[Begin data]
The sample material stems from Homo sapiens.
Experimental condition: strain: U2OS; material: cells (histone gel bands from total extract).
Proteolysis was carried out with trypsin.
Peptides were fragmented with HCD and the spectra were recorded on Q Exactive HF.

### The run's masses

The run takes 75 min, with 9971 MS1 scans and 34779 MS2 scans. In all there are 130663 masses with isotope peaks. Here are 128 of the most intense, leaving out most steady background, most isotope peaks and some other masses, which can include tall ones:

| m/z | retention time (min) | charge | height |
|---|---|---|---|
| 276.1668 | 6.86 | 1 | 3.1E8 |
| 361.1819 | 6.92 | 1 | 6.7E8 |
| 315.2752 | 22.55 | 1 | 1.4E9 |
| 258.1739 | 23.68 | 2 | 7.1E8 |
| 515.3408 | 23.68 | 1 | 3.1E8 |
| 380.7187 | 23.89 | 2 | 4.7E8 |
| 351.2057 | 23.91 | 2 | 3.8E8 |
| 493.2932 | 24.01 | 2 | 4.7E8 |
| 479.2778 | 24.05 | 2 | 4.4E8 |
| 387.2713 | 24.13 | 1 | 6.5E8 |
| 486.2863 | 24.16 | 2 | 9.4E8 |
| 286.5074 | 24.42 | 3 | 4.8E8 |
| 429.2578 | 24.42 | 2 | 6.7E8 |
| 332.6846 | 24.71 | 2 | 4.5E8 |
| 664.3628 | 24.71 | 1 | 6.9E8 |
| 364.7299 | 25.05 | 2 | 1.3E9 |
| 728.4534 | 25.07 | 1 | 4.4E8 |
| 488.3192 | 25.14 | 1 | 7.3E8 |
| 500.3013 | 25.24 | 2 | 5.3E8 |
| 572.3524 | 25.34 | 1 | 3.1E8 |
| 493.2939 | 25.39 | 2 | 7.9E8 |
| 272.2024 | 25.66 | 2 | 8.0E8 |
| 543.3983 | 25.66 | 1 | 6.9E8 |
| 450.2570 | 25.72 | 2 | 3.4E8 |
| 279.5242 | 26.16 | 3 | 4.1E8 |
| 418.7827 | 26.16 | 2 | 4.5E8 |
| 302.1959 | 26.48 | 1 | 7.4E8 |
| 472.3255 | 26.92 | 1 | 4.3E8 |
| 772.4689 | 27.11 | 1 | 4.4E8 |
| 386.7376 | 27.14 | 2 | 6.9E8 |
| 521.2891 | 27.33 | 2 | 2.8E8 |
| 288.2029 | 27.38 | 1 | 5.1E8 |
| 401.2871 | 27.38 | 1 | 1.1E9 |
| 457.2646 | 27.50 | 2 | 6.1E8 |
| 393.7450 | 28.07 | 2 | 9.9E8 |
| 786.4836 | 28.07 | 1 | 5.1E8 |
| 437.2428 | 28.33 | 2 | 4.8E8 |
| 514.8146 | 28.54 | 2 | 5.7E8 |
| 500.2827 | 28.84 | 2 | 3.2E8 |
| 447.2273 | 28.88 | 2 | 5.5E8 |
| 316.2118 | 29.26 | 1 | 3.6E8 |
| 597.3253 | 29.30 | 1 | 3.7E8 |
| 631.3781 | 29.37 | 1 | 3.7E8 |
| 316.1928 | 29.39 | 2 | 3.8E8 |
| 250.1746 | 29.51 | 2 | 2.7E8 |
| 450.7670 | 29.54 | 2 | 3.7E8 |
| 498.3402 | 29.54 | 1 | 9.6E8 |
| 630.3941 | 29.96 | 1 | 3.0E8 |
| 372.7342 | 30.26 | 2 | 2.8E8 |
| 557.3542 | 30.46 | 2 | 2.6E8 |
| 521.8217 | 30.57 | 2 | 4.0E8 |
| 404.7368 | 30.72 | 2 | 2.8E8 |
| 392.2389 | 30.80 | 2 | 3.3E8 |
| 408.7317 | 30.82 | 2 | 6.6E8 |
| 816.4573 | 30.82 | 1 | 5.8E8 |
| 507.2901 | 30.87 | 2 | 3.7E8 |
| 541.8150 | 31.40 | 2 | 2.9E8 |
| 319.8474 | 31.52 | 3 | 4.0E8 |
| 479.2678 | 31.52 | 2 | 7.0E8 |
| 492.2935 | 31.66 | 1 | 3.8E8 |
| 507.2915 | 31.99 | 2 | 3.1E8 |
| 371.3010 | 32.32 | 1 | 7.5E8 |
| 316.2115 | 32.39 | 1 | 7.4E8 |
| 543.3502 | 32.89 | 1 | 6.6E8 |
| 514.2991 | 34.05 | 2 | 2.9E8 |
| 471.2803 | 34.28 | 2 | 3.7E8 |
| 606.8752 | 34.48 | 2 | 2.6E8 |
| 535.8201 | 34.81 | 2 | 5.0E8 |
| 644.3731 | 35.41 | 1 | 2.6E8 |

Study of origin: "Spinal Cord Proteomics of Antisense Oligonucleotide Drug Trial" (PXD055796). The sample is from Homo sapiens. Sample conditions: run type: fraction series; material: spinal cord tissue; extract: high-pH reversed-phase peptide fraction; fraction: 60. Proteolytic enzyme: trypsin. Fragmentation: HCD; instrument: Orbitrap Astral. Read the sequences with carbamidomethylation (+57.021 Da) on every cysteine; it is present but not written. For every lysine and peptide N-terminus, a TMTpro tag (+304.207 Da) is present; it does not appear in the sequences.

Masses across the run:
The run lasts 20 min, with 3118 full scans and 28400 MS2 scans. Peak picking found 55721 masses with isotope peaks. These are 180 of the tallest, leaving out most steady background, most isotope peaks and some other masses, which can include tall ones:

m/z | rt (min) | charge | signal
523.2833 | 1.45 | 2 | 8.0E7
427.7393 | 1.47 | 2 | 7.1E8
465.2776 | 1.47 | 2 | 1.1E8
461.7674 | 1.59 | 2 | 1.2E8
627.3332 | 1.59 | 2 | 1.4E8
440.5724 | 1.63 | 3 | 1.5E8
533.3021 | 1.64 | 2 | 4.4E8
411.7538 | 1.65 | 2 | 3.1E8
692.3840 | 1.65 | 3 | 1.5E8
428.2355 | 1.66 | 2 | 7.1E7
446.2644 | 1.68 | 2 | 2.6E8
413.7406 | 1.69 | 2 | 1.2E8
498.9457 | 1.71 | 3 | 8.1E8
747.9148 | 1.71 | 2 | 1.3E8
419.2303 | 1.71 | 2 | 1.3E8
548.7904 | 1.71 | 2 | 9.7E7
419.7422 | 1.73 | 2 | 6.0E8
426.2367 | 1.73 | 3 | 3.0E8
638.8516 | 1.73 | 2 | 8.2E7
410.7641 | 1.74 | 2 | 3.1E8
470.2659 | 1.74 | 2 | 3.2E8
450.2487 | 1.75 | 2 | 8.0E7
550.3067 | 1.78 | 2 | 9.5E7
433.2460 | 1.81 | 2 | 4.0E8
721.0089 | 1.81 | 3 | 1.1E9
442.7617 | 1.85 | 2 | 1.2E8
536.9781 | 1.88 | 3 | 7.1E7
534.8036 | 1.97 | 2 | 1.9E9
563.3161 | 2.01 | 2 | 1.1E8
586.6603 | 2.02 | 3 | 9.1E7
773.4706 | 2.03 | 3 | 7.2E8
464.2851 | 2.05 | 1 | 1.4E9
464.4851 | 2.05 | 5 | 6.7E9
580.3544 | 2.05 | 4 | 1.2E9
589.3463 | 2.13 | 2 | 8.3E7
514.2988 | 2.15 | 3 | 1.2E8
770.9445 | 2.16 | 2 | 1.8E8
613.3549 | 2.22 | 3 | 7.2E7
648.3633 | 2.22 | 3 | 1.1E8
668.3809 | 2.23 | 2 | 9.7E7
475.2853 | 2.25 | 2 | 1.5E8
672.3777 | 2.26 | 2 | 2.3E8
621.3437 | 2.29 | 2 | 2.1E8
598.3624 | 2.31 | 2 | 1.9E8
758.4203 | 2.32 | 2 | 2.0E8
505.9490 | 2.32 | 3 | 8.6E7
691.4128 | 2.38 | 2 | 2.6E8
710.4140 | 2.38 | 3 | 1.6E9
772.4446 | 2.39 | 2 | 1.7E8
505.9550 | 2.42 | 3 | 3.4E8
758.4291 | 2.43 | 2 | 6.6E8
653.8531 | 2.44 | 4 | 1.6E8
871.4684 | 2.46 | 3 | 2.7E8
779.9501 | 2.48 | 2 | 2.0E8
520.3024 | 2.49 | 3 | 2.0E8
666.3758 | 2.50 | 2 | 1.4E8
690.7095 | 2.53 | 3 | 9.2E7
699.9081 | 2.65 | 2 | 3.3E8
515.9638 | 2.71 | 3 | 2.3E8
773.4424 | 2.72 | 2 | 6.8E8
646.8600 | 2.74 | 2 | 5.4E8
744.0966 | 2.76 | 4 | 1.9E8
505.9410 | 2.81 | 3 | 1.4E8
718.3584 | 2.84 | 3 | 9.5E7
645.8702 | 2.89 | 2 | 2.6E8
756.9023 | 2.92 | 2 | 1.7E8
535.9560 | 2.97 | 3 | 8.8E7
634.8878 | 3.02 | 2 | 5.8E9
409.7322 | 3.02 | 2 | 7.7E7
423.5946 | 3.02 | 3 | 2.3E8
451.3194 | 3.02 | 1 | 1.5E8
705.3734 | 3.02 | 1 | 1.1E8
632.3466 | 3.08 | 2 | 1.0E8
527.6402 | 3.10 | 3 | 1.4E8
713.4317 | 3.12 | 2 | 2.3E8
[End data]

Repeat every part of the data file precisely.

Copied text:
The sample material stems from Homo sapiens.
Experimental condition: strain: U2OS; material: cells (histone gel bands from total extract).
Proteolysis was carried out with trypsin.
Peptides were fragmented with HCD and the spectra were recorded on Q Exactive HF.

### The run's masses

The run takes 75 min, with 9971 MS1 scans and 34779 MS2 scans. In all there are 130663 masses with isotope peaks. Here are 128 of the most intense, leaving out most steady background, most isotope peaks and some other masses, which can include tall ones:

| m/z | retention time (min) | charge | height |
|---|---|---|---|
| 276.1668 | 6.86 | 1 | 3.1E8 |
| 361.1819 | 6.92 | 1 | 6.7E8 |
| 315.2752 | 22.55 | 1 | 1.4E9 |
| 258.1739 | 23.68 | 2 | 7.1E8 |
| 515.3408 | 23.68 | 1 | 3.1E8 |
| 380.7187 | 23.89 | 2 | 4.7E8 |
| 351.2057 | 23.91 | 2 | 3.8E8 |
| 493.2932 | 24.01 | 2 | 4.7E8 |
| 479.2778 | 24.05 | 2 | 4.4E8 |
| 387.2713 | 24.13 | 1 | 6.5E8 |
| 486.2863 | 24.16 | 2 | 9.4E8 |
| 286.5074 | 24.42 | 3 | 4.8E8 |
| 429.2578 | 24.42 | 2 | 6.7E8 |
| 332.6846 | 24.71 | 2 | 4.5E8 |
| 664.3628 | 24.71 | 1 | 6.9E8 |
| 364.7299 | 25.05 | 2 | 1.3E9 |
| 728.4534 | 25.07 | 1 | 4.4E8 |
| 488.3192 | 25.14 | 1 | 7.3E8 |
| 500.3013 | 25.24 | 2 | 5.3E8 |
| 572.3524 | 25.34 | 1 | 3.1E8 |
| 493.2939 | 25.39 | 2 | 7.9E8 |
| 272.2024 | 25.66 | 2 | 8.0E8 |
| 543.3983 | 25.66 | 1 | 6.9E8 |
| 450.2570 | 25.72 | 2 | 3.4E8 |
| 279.5242 | 26.16 | 3 | 4.1E8 |
| 418.7827 | 26.16 | 2 | 4.5E8 |
| 302.1959 | 26.48 | 1 | 7.4E8 |
| 472.3255 | 26.92 | 1 | 4.3E8 |
| 772.4689 | 27.11 | 1 | 4.4E8 |
| 386.7376 | 27.14 | 2 | 6.9E8 |
| 521.2891 | 27.33 | 2 | 2.8E8 |
| 288.2029 | 27.38 | 1 | 5.1E8 |
| 401.2871 | 27.38 | 1 | 1.1E9 |
| 457.2646 | 27.50 | 2 | 6.1E8 |
| 393.7450 | 28.07 | 2 | 9.9E8 |
| 786.4836 | 28.07 | 1 | 5.1E8 |
| 437.2428 | 28.33 | 2 | 4.8E8 |
| 514.8146 | 28.54 | 2 | 5.7E8 |
| 500.2827 | 28.84 | 2 | 3.2E8 |
| 447.2273 | 28.88 | 2 | 5.5E8 |
| 316.2118 | 29.26 | 1 | 3.6E8 |
| 597.3253 | 29.30 | 1 | 3.7E8 |
| 631.3781 | 29.37 | 1 | 3.7E8 |
| 316.1928 | 29.39 | 2 | 3.8E8 |
| 250.1746 | 29.51 | 2 | 2.7E8 |
| 450.7670 | 29.54 | 2 | 3.7E8 |
| 498.3402 | 29.54 | 1 | 9.6E8 |
| 630.3941 | 29.96 | 1 | 3.0E8 |
| 372.7342 | 30.26 | 2 | 2.8E8 |
| 557.3542 | 30.46 | 2 | 2.6E8 |
| 521.8217 | 30.57 | 2 | 4.0E8 |
| 404.7368 | 30.72 | 2 | 2.8E8 |
| 392.2389 | 30.80 | 2 | 3.3E8 |
| 408.7317 | 30.82 | 2 | 6.6E8 |
| 816.4573 | 30.82 | 1 | 5.8E8 |
| 507.2901 | 30.87 | 2 | 3.7E8 |
| 541.8150 | 31.40 | 2 | 2.9E8 |
| 319.8474 | 31.52 | 3 | 4.0E8 |
| 479.2678 | 31.52 | 2 | 7.0E8 |
| 492.2935 | 31.66 | 1 | 3.8E8 |
| 507.2915 | 31.99 | 2 | 3.1E8 |
| 371.3010 | 32.32 | 1 | 7.5E8 |
| 316.2115 | 32.39 | 1 | 7.4E8 |
| 543.3502 | 32.89 | 1 | 6.6E8 |
| 514.2991 | 34.05 | 2 | 2.9E8 |
| 471.2803 | 34.28 | 2 | 3.7E8 |
| 606.8752 | 34.48 | 2 | 2.6E8 |
| 535.8201 | 34.81 | 2 | 5.0E8 |
| 644.3731 | 35.41 | 1 | 2.6E8 |

Study of origin: "Spinal Cord Proteomics of Antisense Oligonucleotide Drug Trial" (PXD055796). The sample is from Homo sapiens. Sample conditions: run type: fraction series; material: spinal cord tissue; extract: high-pH reversed-phase peptide fraction; fraction: 60. Proteolytic enzyme: trypsin. Fragmentation: HCD; instrument: Orbitrap Astral. Read the sequences with carbamidomethylation (+57.021 Da) on every cysteine; it is present but not written. For every lysine and peptide N-terminus, a TMTpro tag (+304.207 Da) is present; it does not appear in the sequences.

Masses across the run:
The run lasts 20 min, with 3118 full scans and 28400 MS2 scans. Peak picking found 55721 masses with isotope peaks. These are 180 of the tallest, leaving out most steady background, most isotope peaks and some other masses, which can include tall ones:

m/z | rt (min) | charge | signal
523.2833 | 1.45 | 2 | 8.0E7
427.7393 | 1.47 | 2 | 7.1E8
465.2776 | 1.47 | 2 | 1.1E8
461.7674 | 1.59 | 2 | 1.2E8
627.3332 | 1.59 | 2 | 1.4E8
440.5724 | 1.63 | 3 | 1.5E8
533.3021 | 1.64 | 2 | 4.4E8
411.7538 | 1.65 | 2 | 3.1E8
692.3840 | 1.65 | 3 | 1.5E8
428.2355 | 1.66 | 2 | 7.1E7
446.2644 | 1.68 | 2 | 2.6E8
413.7406 | 1.69 | 2 | 1.2E8
498.9457 | 1.71 | 3 | 8.1E8
747.9148 | 1.71 | 2 | 1.3E8
419.2303 | 1.71 | 2 | 1.3E8
548.7904 | 1.71 | 2 | 9.7E7
419.7422 | 1.73 | 2 | 6.0E8
426.2367 | 1.73 | 3 | 3.0E8
638.8516 | 1.73 | 2 | 8.2E7
410.7641 | 1.74 | 2 | 3.1E8
470.2659 | 1.74 | 2 | 3.2E8
450.2487 | 1.75 | 2 | 8.0E7
550.3067 | 1.78 | 2 | 9.5E7
433.2460 | 1.81 | 2 | 4.0E8
721.0089 | 1.81 | 3 | 1.1E9
442.7617 | 1.85 | 2 | 1.2E8
536.9781 | 1.88 | 3 | 7.1E7
534.8036 | 1.97 | 2 | 1.9E9
563.3161 | 2.01 | 2 | 1.1E8
586.6603 | 2.02 | 3 | 9.1E7
773.4706 | 2.03 | 3 | 7.2E8
464.2851 | 2.05 | 1 | 1.4E9
464.4851 | 2.05 | 5 | 6.7E9
580.3544 | 2.05 | 4 | 1.2E9
589.3463 | 2.13 | 2 | 8.3E7
514.2988 | 2.15 | 3 | 1.2E8
770.9445 | 2.16 | 2 | 1.8E8
613.3549 | 2.22 | 3 | 7.2E7
648.3633 | 2.22 | 3 | 1.1E8
668.3809 | 2.23 | 2 | 9.7E7
475.2853 | 2.25 | 2 | 1.5E8
672.3777 | 2.26 | 2 | 2.3E8
621.3437 | 2.29 | 2 | 2.1E8
598.3624 | 2.31 | 2 | 1.9E8
758.4203 | 2.32 | 2 | 2.0E8
505.9490 | 2.32 | 3 | 8.6E7
691.4128 | 2.38 | 2 | 2.6E8
710.4140 | 2.38 | 3 | 1.6E9
772.4446 | 2.39 | 2 | 1.7E8
505.9550 | 2.42 | 3 | 3.4E8
758.4291 | 2.43 | 2 | 6.6E8
653.8531 | 2.44 | 4 | 1.6E8
871.4684 | 2.46 | 3 | 2.7E8
779.9501 | 2.48 | 2 | 2.0E8
520.3024 | 2.49 | 3 | 2.0E8
666.3758 | 2.50 | 2 | 1.4E8
690.7095 | 2.53 | 3 | 9.2E7
699.9081 | 2.65 | 2 | 3.3E8
515.9638 | 2.71 | 3 | 2.3E8
773.4424 | 2.72 | 2 | 6.8E8
646.8600 | 2.74 | 2 | 5.4E8
744.0966 | 2.76 | 4 | 1.9E8
505.9410 | 2.81 | 3 | 1.4E8
718.3584 | 2.84 | 3 | 9.5E7
645.8702 | 2.89 | 2 | 2.6E8
756.9023 | 2.92 | 2 | 1.7E8
535.9560 | 2.97 | 3 | 8.8E7
634.8878 | 3.02 | 2 | 5.8E9
409.7322 | 3.02 | 2 | 7.7E7
423.5946 | 3.02 | 3 | 2.3E8
451.3194 | 3.02 | 1 | 1.5E8
705.3734 | 3.02 | 1 | 1.1E8
632.3466 | 3.08 | 2 | 1.0E8
527.6402 | 3.10 | 3 | 1.4E8
713.4317 | 3.12 | 2 | 2.3E8